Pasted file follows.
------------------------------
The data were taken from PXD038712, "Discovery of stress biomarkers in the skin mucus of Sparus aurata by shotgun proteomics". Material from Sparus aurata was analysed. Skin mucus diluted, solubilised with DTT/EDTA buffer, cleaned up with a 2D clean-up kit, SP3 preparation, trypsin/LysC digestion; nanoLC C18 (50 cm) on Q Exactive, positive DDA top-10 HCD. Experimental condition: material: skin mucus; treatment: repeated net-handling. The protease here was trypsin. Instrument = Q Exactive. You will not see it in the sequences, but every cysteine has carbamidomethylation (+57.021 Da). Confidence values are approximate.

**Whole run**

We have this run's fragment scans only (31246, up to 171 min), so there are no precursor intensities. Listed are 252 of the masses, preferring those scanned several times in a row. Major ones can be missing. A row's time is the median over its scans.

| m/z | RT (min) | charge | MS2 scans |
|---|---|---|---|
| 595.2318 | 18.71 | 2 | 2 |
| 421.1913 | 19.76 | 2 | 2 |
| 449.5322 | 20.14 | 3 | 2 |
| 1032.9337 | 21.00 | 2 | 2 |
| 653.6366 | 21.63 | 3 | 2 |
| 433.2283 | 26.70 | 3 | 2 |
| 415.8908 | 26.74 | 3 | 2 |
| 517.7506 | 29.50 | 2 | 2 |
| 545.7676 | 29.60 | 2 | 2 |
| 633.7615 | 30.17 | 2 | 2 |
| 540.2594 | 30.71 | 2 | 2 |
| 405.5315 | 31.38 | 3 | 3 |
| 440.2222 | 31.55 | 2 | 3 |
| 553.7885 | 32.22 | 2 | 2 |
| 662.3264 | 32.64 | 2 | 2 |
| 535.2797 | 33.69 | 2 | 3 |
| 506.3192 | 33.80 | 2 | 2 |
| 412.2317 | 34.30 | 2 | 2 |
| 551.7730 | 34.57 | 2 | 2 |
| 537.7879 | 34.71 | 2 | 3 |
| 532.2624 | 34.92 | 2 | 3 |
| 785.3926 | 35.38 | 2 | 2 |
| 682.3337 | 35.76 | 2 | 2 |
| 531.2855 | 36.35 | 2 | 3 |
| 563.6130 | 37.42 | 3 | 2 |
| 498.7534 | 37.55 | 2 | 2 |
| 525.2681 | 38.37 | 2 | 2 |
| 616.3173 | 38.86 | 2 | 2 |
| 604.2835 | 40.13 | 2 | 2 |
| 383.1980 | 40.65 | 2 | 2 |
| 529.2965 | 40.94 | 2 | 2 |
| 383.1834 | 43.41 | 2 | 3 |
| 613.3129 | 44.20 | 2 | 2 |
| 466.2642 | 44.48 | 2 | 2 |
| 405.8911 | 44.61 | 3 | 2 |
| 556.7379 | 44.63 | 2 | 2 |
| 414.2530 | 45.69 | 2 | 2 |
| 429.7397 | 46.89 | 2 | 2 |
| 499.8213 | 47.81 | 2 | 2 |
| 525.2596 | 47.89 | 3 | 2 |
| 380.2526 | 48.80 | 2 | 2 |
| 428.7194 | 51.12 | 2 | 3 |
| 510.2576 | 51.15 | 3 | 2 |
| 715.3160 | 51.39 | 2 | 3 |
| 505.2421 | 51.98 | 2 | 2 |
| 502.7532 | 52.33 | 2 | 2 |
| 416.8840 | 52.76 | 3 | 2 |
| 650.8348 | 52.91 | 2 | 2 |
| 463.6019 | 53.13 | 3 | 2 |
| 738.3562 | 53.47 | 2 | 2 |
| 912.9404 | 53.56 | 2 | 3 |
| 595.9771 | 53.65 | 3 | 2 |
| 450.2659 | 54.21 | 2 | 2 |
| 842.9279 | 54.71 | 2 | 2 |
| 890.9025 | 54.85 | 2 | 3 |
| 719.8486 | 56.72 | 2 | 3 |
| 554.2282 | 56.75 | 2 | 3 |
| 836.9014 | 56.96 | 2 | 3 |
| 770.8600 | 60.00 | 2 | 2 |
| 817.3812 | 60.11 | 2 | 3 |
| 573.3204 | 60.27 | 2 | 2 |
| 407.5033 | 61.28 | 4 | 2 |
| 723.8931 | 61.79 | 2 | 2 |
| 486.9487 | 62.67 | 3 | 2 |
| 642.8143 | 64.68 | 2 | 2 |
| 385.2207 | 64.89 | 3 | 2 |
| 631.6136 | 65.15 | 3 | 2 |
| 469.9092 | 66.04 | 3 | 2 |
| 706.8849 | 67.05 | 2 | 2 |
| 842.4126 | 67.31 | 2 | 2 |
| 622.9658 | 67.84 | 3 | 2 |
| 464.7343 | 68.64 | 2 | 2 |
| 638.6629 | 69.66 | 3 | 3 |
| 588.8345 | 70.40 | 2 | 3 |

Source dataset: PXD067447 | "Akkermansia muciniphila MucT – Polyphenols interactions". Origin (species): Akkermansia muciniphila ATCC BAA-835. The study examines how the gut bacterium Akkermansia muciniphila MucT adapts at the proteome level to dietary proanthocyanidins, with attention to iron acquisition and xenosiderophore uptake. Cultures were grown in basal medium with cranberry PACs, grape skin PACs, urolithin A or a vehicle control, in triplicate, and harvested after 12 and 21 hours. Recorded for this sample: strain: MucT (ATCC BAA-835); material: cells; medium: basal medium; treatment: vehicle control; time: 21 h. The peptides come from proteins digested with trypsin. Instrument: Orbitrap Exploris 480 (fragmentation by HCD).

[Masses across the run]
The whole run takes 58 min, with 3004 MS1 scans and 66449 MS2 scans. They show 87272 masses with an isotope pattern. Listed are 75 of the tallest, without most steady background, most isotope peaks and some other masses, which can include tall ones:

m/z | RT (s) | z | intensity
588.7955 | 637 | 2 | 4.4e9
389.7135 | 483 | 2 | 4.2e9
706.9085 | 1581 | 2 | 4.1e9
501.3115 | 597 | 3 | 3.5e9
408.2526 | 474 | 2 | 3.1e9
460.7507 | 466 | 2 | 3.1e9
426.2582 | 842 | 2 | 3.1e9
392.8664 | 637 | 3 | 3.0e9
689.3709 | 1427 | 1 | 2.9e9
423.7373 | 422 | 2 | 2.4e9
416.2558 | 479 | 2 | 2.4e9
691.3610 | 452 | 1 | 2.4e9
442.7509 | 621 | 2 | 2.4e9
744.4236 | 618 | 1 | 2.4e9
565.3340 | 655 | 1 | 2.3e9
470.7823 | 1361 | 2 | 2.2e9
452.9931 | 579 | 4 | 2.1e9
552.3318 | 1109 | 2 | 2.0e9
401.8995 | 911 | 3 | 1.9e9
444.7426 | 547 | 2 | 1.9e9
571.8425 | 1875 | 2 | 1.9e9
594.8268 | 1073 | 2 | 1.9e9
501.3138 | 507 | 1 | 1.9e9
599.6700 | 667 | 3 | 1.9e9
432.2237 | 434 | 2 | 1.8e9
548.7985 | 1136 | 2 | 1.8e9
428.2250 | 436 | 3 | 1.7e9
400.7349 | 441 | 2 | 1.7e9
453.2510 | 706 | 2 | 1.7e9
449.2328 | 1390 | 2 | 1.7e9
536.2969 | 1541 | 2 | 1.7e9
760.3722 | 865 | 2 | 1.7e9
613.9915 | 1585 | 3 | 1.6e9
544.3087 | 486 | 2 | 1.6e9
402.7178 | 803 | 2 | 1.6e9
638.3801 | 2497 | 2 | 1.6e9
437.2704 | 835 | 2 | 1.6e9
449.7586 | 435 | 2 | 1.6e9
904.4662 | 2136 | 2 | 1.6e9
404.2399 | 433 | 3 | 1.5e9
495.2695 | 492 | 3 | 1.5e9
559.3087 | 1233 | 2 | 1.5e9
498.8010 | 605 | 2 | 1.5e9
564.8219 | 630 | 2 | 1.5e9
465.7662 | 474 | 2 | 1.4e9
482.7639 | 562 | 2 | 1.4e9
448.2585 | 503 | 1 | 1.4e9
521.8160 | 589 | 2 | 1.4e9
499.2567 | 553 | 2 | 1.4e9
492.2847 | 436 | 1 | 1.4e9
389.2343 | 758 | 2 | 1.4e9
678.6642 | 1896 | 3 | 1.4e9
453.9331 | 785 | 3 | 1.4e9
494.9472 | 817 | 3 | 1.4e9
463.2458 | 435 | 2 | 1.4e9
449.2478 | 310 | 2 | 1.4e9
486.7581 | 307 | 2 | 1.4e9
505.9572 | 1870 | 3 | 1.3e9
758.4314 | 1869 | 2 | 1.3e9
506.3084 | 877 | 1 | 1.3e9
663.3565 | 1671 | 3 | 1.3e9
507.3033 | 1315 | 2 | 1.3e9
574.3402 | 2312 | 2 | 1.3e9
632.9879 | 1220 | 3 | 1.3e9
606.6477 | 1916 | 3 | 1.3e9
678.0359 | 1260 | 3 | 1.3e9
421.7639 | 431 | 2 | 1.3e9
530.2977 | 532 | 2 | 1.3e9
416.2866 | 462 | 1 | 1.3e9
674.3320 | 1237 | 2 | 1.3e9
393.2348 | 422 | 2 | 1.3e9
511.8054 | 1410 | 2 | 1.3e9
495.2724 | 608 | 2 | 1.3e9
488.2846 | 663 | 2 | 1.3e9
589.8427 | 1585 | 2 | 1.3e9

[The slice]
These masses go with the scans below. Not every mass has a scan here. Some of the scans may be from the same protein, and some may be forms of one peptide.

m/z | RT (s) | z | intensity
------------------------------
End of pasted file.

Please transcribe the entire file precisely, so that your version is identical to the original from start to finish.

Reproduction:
The data were taken from PXD038712, "Discovery of stress biomarkers in the skin mucus of Sparus aurata by shotgun proteomics". Material from Sparus aurata was analysed. Skin mucus diluted, solubilised with DTT/EDTA buffer, cleaned up with a 2D clean-up kit, SP3 preparation, trypsin/LysC digestion; nanoLC C18 (50 cm) on Q Exactive, positive DDA top-10 HCD. Experimental condition: material: skin mucus; treatment: repeated net-handling. The protease here was trypsin. Instrument = Q Exactive. You will not see it in the sequences, but every cysteine has carbamidomethylation (+57.021 Da). Confidence values are approximate.

**Whole run**

We have this run's fragment scans only (31246, up to 171 min), so there are no precursor intensities. Listed are 252 of the masses, preferring those scanned several times in a row. Major ones can be missing. A row's time is the median over its scans.

| m/z | RT (min) | charge | MS2 scans |
|---|---|---|---|
| 595.2318 | 18.71 | 2 | 2 |
| 421.1913 | 19.76 | 2 | 2 |
| 449.5322 | 20.14 | 3 | 2 |
| 1032.9337 | 21.00 | 2 | 2 |
| 653.6366 | 21.63 | 3 | 2 |
| 433.2283 | 26.70 | 3 | 2 |
| 415.8908 | 26.74 | 3 | 2 |
| 517.7506 | 29.50 | 2 | 2 |
| 545.7676 | 29.60 | 2 | 2 |
| 633.7615 | 30.17 | 2 | 2 |
| 540.2594 | 30.71 | 2 | 2 |
| 405.5315 | 31.38 | 3 | 3 |
| 440.2222 | 31.55 | 2 | 3 |
| 553.7885 | 32.22 | 2 | 2 |
| 662.3264 | 32.64 | 2 | 2 |
| 535.2797 | 33.69 | 2 | 3 |
| 506.3192 | 33.80 | 2 | 2 |
| 412.2317 | 34.30 | 2 | 2 |
| 551.7730 | 34.57 | 2 | 2 |
| 537.7879 | 34.71 | 2 | 3 |
| 532.2624 | 34.92 | 2 | 3 |
| 785.3926 | 35.38 | 2 | 2 |
| 682.3337 | 35.76 | 2 | 2 |
| 531.2855 | 36.35 | 2 | 3 |
| 563.6130 | 37.42 | 3 | 2 |
| 498.7534 | 37.55 | 2 | 2 |
| 525.2681 | 38.37 | 2 | 2 |
| 616.3173 | 38.86 | 2 | 2 |
| 604.2835 | 40.13 | 2 | 2 |
| 383.1980 | 40.65 | 2 | 2 |
| 529.2965 | 40.94 | 2 | 2 |
| 383.1834 | 43.41 | 2 | 3 |
| 613.3129 | 44.20 | 2 | 2 |
| 466.2642 | 44.48 | 2 | 2 |
| 405.8911 | 44.61 | 3 | 2 |
| 556.7379 | 44.63 | 2 | 2 |
| 414.2530 | 45.69 | 2 | 2 |
| 429.7397 | 46.89 | 2 | 2 |
| 499.8213 | 47.81 | 2 | 2 |
| 525.2596 | 47.89 | 3 | 2 |
| 380.2526 | 48.80 | 2 | 2 |
| 428.7194 | 51.12 | 2 | 3 |
| 510.2576 | 51.15 | 3 | 2 |
| 715.3160 | 51.39 | 2 | 3 |
| 505.2421 | 51.98 | 2 | 2 |
| 502.7532 | 52.33 | 2 | 2 |
| 416.8840 | 52.76 | 3 | 2 |
| 650.8348 | 52.91 | 2 | 2 |
| 463.6019 | 53.13 | 3 | 2 |
| 738.3562 | 53.47 | 2 | 2 |
| 912.9404 | 53.56 | 2 | 3 |
| 595.9771 | 53.65 | 3 | 2 |
| 450.2659 | 54.21 | 2 | 2 |
| 842.9279 | 54.71 | 2 | 2 |
| 890.9025 | 54.85 | 2 | 3 |
| 719.8486 | 56.72 | 2 | 3 |
| 554.2282 | 56.75 | 2 | 3 |
| 836.9014 | 56.96 | 2 | 3 |
| 770.8600 | 60.00 | 2 | 2 |
| 817.3812 | 60.11 | 2 | 3 |
| 573.3204 | 60.27 | 2 | 2 |
| 407.5033 | 61.28 | 4 | 2 |
| 723.8931 | 61.79 | 2 | 2 |
| 486.9487 | 62.67 | 3 | 2 |
| 642.8143 | 64.68 | 2 | 2 |
| 385.2207 | 64.89 | 3 | 2 |
| 631.6136 | 65.15 | 3 | 2 |
| 469.9092 | 66.04 | 3 | 2 |
| 706.8849 | 67.05 | 2 | 2 |
| 842.4126 | 67.31 | 2 | 2 |
| 622.9658 | 67.84 | 3 | 2 |
| 464.7343 | 68.64 | 2 | 2 |
| 638.6629 | 69.66 | 3 | 3 |
| 588.8345 | 70.40 | 2 | 3 |

Source dataset: PXD067447 | "Akkermansia muciniphila MucT – Polyphenols interactions". Origin (species): Akkermansia muciniphila ATCC BAA-835. The study examines how the gut bacterium Akkermansia muciniphila MucT adapts at the proteome level to dietary proanthocyanidins, with attention to iron acquisition and xenosiderophore uptake. Cultures were grown in basal medium with cranberry PACs, grape skin PACs, urolithin A or a vehicle control, in triplicate, and harvested after 12 and 21 hours. Recorded for this sample: strain: MucT (ATCC BAA-835); material: cells; medium: basal medium; treatment: vehicle control; time: 21 h. The peptides come from proteins digested with trypsin. Instrument: Orbitrap Exploris 480 (fragmentation by HCD).

[Masses across the run]
The whole run takes 58 min, with 3004 MS1 scans and 66449 MS2 scans. They show 87272 masses with an isotope pattern. Listed are 75 of the tallest, without most steady background, most isotope peaks and some other masses, which can include tall ones:

m/z | RT (s) | z | intensity
588.7955 | 637 | 2 | 4.4e9
389.7135 | 483 | 2 | 4.2e9
706.9085 | 1581 | 2 | 4.1e9
501.3115 | 597 | 3 | 3.5e9
408.2526 | 474 | 2 | 3.1e9
460.7507 | 466 | 2 | 3.1e9
426.2582 | 842 | 2 | 3.1e9
392.8664 | 637 | 3 | 3.0e9
689.3709 | 1427 | 1 | 2.9e9
423.7373 | 422 | 2 | 2.4e9
416.2558 | 479 | 2 | 2.4e9
691.3610 | 452 | 1 | 2.4e9
442.7509 | 621 | 2 | 2.4e9
744.4236 | 618 | 1 | 2.4e9
565.3340 | 655 | 1 | 2.3e9
470.7823 | 1361 | 2 | 2.2e9
452.9931 | 579 | 4 | 2.1e9
552.3318 | 1109 | 2 | 2.0e9
401.8995 | 911 | 3 | 1.9e9
444.7426 | 547 | 2 | 1.9e9
571.8425 | 1875 | 2 | 1.9e9
594.8268 | 1073 | 2 | 1.9e9
501.3138 | 507 | 1 | 1.9e9
599.6700 | 667 | 3 | 1.9e9
432.2237 | 434 | 2 | 1.8e9
548.7985 | 1136 | 2 | 1.8e9
428.2250 | 436 | 3 | 1.7e9
400.7349 | 441 | 2 | 1.7e9
453.2510 | 706 | 2 | 1.7e9
449.2328 | 1390 | 2 | 1.7e9
536.2969 | 1541 | 2 | 1.7e9
760.3722 | 865 | 2 | 1.7e9
613.9915 | 1585 | 3 | 1.6e9
544.3087 | 486 | 2 | 1.6e9
402.7178 | 803 | 2 | 1.6e9
638.3801 | 2497 | 2 | 1.6e9
437.2704 | 835 | 2 | 1.6e9
449.7586 | 435 | 2 | 1.6e9
904.4662 | 2136 | 2 | 1.6e9
404.2399 | 433 | 3 | 1.5e9
495.2695 | 492 | 3 | 1.5e9
559.3087 | 1233 | 2 | 1.5e9
498.8010 | 605 | 2 | 1.5e9
564.8219 | 630 | 2 | 1.5e9
465.7662 | 474 | 2 | 1.4e9
482.7639 | 562 | 2 | 1.4e9
448.2585 | 503 | 1 | 1.4e9
521.8160 | 589 | 2 | 1.4e9
499.2567 | 553 | 2 | 1.4e9
492.2847 | 436 | 1 | 1.4e9
389.2343 | 758 | 2 | 1.4e9
678.6642 | 1896 | 3 | 1.4e9
453.9331 | 785 | 3 | 1.4e9
494.9472 | 817 | 3 | 1.4e9
463.2458 | 435 | 2 | 1.4e9
449.2478 | 310 | 2 | 1.4e9
486.7581 | 307 | 2 | 1.4e9
505.9572 | 1870 | 3 | 1.3e9
758.4314 | 1869 | 2 | 1.3e9
506.3084 | 877 | 1 | 1.3e9
663.3565 | 1671 | 3 | 1.3e9
507.3033 | 1315 | 2 | 1.3e9
574.3402 | 2312 | 2 | 1.3e9
632.9879 | 1220 | 3 | 1.3e9
606.6477 | 1916 | 3 | 1.3e9
678.0359 | 1260 | 3 | 1.3e9
421.7639 | 431 | 2 | 1.3e9
530.2977 | 532 | 2 | 1.3e9
416.2866 | 462 | 1 | 1.3e9
674.3320 | 1237 | 2 | 1.3e9
393.2348 | 422 | 2 | 1.3e9
511.8054 | 1410 | 2 | 1.3e9
495.2724 | 608 | 2 | 1.3e9
488.2846 | 663 | 2 | 1.3e9
589.8427 | 1585 | 2 | 1.3e9

[The slice]
These masses go with the scans below. Not every mass has a scan here. Some of the scans may be from the same protein, and some may be forms of one peptide.

m/z | RT (s) | z | intensity